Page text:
Jeffrey Bishop (St. Louis University) is Professor of Philosophy, Tenet Endowed Chair in Health Care Ethics, and Director of the Albert Gnaegi Center for Health Care Ethics at Saint Louis University. Bishop was a practicing physician for 17 years prior to coming to Saint Louis University in 2010, and has published widely in medical, philosophical, theological, humanities, and ethics journals. His research interests focus on the historical, political, and philosophical conditions that underpin contemporary medical and scientific practices and theories. Bishop has held positions at medical schools in England and the US prior to joining the faculty at SLU. Bishop also sits on the editorial boards of The Journal of Medicine and Philosophy and Christian Bioethics. He is also the author of The Anticipatory Corpse: Medicine, Power, and the Care of the Dying (University of Notre Dame Press, 2011). He is completing a second book, Chasing After Virtue: Neuroscience, Economics, and the Biopolitics of Morality, which is coauthored with Andrew Michel and M. Therese Lysaught.


Linell Cady (Arizona State University) is Professor of Religious Studies at Arizona State University. Her research focuses on the interrelations of religion, politics and American public life; American religious thought; and modern constructions of religion, the secular, and spirituality. She is the author of Religion, Theology and American Public Life, and co–editor of several volumes, including Comparative Secularisms in a Global Age; Religion, the Secular, and the Politics of Sexual Difference; and Religious Studies, Theology, and the University: Conflicting Maps, Changing Terrain. She has directed or co-directed several collaborative, multi-year projects with funding from the Ford and Henry Luce Foundations, including: “Religion and Global Citizenship,” “Religion and International Affairs: Through the Prism of Rights and Gender”; and “Public Religions, The Secular, and Democracy.” She was founding director of ASU’s Center for the Study of Religion and Conflict from 2003–2017.


James Edmonds (Arizona State University) is a doctoral candidate in the Anthropology of Religion at Arizona State University. He has published in Religion and Culture, #AsiaNow, The Jakarta Post, and Reading Religion. He is an Associate Editor for #AsiaNow and Inside Indonesia, as well as the website developer and co-editor in chief of Ta’seel Commons. His dissertation titled, “Imagining Baraka: The Spiritual Materiality and the Material Spirituality Reconfiguring the Indonesian Islamic Landscape,” seeks to understand, through attention to the senses, affects, and materiality, the complex entanglement of poetics and politics of the spiritual materiality and material spirituality that are lived, operative, and constantly move through the events of salawat (praises about the virtues of prophet Muhammad) in Southeast Asia. His work investigates the everyday use of technology such as smartphones, social media applications, and television in forming ethical sensibilities and new religious practices embedded in the various histories, exchanges, and identities operating in the ephemeral performances of salawat.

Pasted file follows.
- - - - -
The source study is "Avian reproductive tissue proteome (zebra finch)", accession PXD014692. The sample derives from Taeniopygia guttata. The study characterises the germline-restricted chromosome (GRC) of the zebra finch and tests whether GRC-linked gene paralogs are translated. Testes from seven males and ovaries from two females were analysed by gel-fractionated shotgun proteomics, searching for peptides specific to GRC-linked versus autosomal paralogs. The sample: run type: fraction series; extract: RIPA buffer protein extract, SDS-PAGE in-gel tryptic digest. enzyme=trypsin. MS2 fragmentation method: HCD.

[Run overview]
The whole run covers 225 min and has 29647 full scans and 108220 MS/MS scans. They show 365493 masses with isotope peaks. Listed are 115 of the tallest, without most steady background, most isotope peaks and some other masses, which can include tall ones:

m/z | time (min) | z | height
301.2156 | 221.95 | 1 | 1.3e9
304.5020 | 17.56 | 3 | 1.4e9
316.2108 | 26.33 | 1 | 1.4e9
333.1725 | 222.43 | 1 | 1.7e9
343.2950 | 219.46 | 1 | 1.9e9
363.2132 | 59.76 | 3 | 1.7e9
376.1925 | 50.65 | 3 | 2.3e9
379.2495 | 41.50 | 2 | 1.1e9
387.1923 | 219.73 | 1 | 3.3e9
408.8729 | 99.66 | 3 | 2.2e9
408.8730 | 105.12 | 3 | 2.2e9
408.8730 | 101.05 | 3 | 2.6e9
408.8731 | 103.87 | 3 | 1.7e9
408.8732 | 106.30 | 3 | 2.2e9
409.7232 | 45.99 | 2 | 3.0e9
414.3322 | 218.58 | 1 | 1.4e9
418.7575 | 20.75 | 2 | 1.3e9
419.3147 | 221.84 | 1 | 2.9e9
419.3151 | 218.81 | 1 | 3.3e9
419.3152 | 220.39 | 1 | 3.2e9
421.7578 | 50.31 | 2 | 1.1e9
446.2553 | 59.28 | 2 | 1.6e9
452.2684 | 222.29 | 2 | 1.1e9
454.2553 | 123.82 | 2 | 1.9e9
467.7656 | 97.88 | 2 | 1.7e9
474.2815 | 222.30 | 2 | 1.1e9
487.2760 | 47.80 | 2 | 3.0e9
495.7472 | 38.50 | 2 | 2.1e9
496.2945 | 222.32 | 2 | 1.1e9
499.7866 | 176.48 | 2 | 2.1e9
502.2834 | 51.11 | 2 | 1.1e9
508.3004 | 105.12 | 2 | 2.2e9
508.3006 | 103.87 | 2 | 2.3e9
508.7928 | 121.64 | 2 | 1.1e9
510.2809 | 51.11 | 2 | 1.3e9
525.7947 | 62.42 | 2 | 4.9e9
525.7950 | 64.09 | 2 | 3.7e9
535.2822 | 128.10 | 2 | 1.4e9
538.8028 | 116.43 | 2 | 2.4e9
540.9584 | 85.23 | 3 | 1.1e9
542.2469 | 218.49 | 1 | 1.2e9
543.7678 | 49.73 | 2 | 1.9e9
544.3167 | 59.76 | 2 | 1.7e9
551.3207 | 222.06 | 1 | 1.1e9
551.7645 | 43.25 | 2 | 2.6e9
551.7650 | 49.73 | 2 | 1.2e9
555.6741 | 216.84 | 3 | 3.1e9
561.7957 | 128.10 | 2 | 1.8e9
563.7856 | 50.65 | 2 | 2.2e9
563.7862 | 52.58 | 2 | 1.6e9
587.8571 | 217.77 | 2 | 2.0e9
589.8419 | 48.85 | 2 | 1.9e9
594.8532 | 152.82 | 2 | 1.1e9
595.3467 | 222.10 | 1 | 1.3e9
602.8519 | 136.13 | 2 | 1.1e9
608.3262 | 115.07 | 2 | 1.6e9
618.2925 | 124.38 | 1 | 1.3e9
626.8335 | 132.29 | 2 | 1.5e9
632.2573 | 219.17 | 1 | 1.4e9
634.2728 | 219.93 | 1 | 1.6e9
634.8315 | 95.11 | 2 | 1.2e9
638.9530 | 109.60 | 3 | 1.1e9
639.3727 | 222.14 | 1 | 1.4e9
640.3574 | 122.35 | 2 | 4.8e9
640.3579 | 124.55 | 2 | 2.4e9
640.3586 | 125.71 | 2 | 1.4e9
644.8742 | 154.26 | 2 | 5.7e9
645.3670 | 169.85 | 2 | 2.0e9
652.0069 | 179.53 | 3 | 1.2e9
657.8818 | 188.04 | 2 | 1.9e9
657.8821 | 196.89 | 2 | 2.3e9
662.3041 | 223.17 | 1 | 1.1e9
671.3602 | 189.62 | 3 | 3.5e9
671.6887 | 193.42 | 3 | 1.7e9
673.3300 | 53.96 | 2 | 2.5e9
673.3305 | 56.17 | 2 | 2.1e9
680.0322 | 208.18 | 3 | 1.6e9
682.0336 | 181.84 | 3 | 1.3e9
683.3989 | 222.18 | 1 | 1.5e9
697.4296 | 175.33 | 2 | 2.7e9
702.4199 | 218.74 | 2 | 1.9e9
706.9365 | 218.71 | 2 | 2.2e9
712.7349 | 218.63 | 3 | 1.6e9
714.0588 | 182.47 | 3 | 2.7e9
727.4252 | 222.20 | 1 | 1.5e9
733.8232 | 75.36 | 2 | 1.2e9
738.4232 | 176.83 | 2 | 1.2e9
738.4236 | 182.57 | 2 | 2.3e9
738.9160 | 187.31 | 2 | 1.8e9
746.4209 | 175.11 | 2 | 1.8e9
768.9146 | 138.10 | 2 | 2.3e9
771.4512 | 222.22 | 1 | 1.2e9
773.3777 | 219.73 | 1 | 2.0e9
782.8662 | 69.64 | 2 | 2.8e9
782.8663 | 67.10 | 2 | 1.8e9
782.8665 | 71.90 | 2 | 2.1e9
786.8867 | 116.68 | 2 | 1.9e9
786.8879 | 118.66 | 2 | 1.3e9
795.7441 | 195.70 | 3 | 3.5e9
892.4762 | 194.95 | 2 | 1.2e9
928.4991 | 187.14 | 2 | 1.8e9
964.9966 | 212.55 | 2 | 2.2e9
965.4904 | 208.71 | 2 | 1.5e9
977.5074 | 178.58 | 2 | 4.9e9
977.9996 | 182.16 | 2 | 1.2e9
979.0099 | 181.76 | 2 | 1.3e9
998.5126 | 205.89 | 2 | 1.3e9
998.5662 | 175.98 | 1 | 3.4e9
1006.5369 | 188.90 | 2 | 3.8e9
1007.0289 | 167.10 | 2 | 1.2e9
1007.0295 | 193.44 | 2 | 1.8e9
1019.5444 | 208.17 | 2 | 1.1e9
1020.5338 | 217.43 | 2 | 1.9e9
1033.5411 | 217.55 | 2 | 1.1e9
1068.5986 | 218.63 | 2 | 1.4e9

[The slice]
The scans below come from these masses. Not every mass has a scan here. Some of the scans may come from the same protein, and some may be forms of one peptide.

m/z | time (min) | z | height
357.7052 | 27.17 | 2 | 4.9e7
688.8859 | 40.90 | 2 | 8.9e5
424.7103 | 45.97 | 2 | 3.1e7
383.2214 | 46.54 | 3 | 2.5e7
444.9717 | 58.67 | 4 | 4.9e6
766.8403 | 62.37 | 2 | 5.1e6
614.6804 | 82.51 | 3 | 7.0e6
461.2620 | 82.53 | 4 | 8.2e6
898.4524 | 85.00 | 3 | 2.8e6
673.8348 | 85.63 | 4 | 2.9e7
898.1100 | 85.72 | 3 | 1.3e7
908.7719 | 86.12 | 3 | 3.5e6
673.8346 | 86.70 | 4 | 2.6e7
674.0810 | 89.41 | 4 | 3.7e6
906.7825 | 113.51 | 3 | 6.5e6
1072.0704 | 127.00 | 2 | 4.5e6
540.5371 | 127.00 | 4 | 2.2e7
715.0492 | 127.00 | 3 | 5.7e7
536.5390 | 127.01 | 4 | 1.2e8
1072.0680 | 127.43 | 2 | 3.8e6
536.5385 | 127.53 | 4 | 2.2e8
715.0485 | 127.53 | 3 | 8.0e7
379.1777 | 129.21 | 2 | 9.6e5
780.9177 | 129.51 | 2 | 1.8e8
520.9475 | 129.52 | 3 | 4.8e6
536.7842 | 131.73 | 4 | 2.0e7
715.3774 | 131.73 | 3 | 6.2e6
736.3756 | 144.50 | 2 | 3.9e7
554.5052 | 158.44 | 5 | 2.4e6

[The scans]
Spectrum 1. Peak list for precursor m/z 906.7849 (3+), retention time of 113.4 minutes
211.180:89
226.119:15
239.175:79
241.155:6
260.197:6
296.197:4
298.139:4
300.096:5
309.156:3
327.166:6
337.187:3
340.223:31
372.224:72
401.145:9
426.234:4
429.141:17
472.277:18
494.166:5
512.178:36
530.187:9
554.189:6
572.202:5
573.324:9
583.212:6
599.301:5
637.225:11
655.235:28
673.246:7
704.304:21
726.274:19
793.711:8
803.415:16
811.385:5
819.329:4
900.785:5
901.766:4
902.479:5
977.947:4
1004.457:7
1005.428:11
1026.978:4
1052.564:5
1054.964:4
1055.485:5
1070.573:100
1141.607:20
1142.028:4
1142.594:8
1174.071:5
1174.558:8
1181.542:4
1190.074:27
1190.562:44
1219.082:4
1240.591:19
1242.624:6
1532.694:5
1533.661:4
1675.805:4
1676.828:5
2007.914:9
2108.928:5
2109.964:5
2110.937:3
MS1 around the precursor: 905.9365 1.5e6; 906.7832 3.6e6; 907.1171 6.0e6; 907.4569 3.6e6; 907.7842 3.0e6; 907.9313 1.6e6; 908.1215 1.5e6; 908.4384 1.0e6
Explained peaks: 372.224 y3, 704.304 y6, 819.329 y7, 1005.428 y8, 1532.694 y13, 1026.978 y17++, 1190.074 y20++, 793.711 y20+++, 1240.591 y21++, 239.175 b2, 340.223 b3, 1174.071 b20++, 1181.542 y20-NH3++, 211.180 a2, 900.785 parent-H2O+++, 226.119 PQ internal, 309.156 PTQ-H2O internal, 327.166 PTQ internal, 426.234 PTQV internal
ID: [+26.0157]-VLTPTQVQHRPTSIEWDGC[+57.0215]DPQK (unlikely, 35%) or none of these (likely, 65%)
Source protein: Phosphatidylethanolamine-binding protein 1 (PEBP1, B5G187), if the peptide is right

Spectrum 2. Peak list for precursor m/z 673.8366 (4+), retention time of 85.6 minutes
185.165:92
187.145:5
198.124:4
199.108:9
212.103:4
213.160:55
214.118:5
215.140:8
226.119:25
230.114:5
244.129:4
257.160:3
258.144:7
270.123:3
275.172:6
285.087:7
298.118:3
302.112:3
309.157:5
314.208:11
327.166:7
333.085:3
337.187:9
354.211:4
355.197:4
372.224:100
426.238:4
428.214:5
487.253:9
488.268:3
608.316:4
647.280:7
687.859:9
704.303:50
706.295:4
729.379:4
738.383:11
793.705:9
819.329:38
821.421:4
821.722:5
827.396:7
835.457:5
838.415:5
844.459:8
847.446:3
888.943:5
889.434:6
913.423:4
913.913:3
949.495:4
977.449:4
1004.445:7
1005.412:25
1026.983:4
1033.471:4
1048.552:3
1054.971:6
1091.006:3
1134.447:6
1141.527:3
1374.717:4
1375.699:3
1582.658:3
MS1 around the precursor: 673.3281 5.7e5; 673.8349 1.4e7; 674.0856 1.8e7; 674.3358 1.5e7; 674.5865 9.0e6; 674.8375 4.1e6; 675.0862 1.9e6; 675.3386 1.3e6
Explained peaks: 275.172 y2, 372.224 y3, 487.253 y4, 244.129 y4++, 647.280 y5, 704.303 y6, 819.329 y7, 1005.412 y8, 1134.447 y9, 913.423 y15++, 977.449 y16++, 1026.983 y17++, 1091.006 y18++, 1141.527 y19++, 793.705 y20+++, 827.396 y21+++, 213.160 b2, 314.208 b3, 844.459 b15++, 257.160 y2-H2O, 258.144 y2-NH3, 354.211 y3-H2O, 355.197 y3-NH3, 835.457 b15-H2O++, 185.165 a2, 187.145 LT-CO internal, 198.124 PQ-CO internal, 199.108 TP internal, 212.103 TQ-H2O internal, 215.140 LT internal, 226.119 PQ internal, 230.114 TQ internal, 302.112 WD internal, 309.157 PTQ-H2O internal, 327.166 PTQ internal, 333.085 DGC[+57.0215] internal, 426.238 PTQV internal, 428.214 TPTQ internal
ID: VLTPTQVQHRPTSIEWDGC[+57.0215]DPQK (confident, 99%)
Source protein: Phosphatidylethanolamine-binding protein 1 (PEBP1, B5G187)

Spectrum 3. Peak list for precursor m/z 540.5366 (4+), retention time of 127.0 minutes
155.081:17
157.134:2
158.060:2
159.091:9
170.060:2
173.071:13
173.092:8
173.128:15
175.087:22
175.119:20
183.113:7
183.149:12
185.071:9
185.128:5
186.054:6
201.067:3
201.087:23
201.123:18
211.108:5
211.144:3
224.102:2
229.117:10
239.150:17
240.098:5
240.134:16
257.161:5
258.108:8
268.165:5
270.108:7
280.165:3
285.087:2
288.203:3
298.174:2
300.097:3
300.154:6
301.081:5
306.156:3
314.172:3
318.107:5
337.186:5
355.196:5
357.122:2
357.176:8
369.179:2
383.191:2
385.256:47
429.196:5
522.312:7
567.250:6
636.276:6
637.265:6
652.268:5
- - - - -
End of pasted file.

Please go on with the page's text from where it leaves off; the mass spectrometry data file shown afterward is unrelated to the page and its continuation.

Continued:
Arnold M. Eisen (Jewish Theological Seminary), one of the world’s foremost authorities on American Judaism, is the seventh chancellor of the Jewish Theological Seminary. Since taking office in 2007, Chancellor Eisen has transformed the education of religious, pedagogical, professional, and lay leaders for North American Jewry, with a focus on graduating leaders who bring Judaism alive in ways that speak authentically to Jews at a time of far-reaching change. He has increased digitization of JTS Library treasures, launched a JTS Fellows program to expand opportunities for adult learning, and developed JTS Torah Online. He is the author of the Jew Within: Self, Family and Community in America, Rethinking Modern Judaism: Ritual, Commandment, Community, Galut: Modern Jewish Reflection on Homelessness and Homecoming, and The Chosen People in America: A Study in Jewish Religious Ideology.


Ben Hurlbut (Arizona State University) is Associate Professor of Biology and Society in the School of Life Sciences at Arizona State University. He is trained in the history of modern biomedical and life sciences. His research lies at the intersection of science and technology studies, bioethics and political theory. He studies the changing relationships between science, politics and law in the governance of biomedical research and innovation in the 20th and 21st centuries. Focusing on controversy around morally and technically complex problems in areas such as human embryonic stem cell research and genomics, Hurlbut examines the interplay of science and technology with shifting notions of democracy, of religious and moral pluralism, and of public reason. He is author of Experiments in Democracy: Human Embryo Research and the Politics of Bioethics (Columbia University Press, 2017). He holds an AB from Stanford University and a PhD in the History of Science from Harvard University. He was a postdoctoral fellow in the Program on Science, Technology, and Society at Harvard Kennedy School.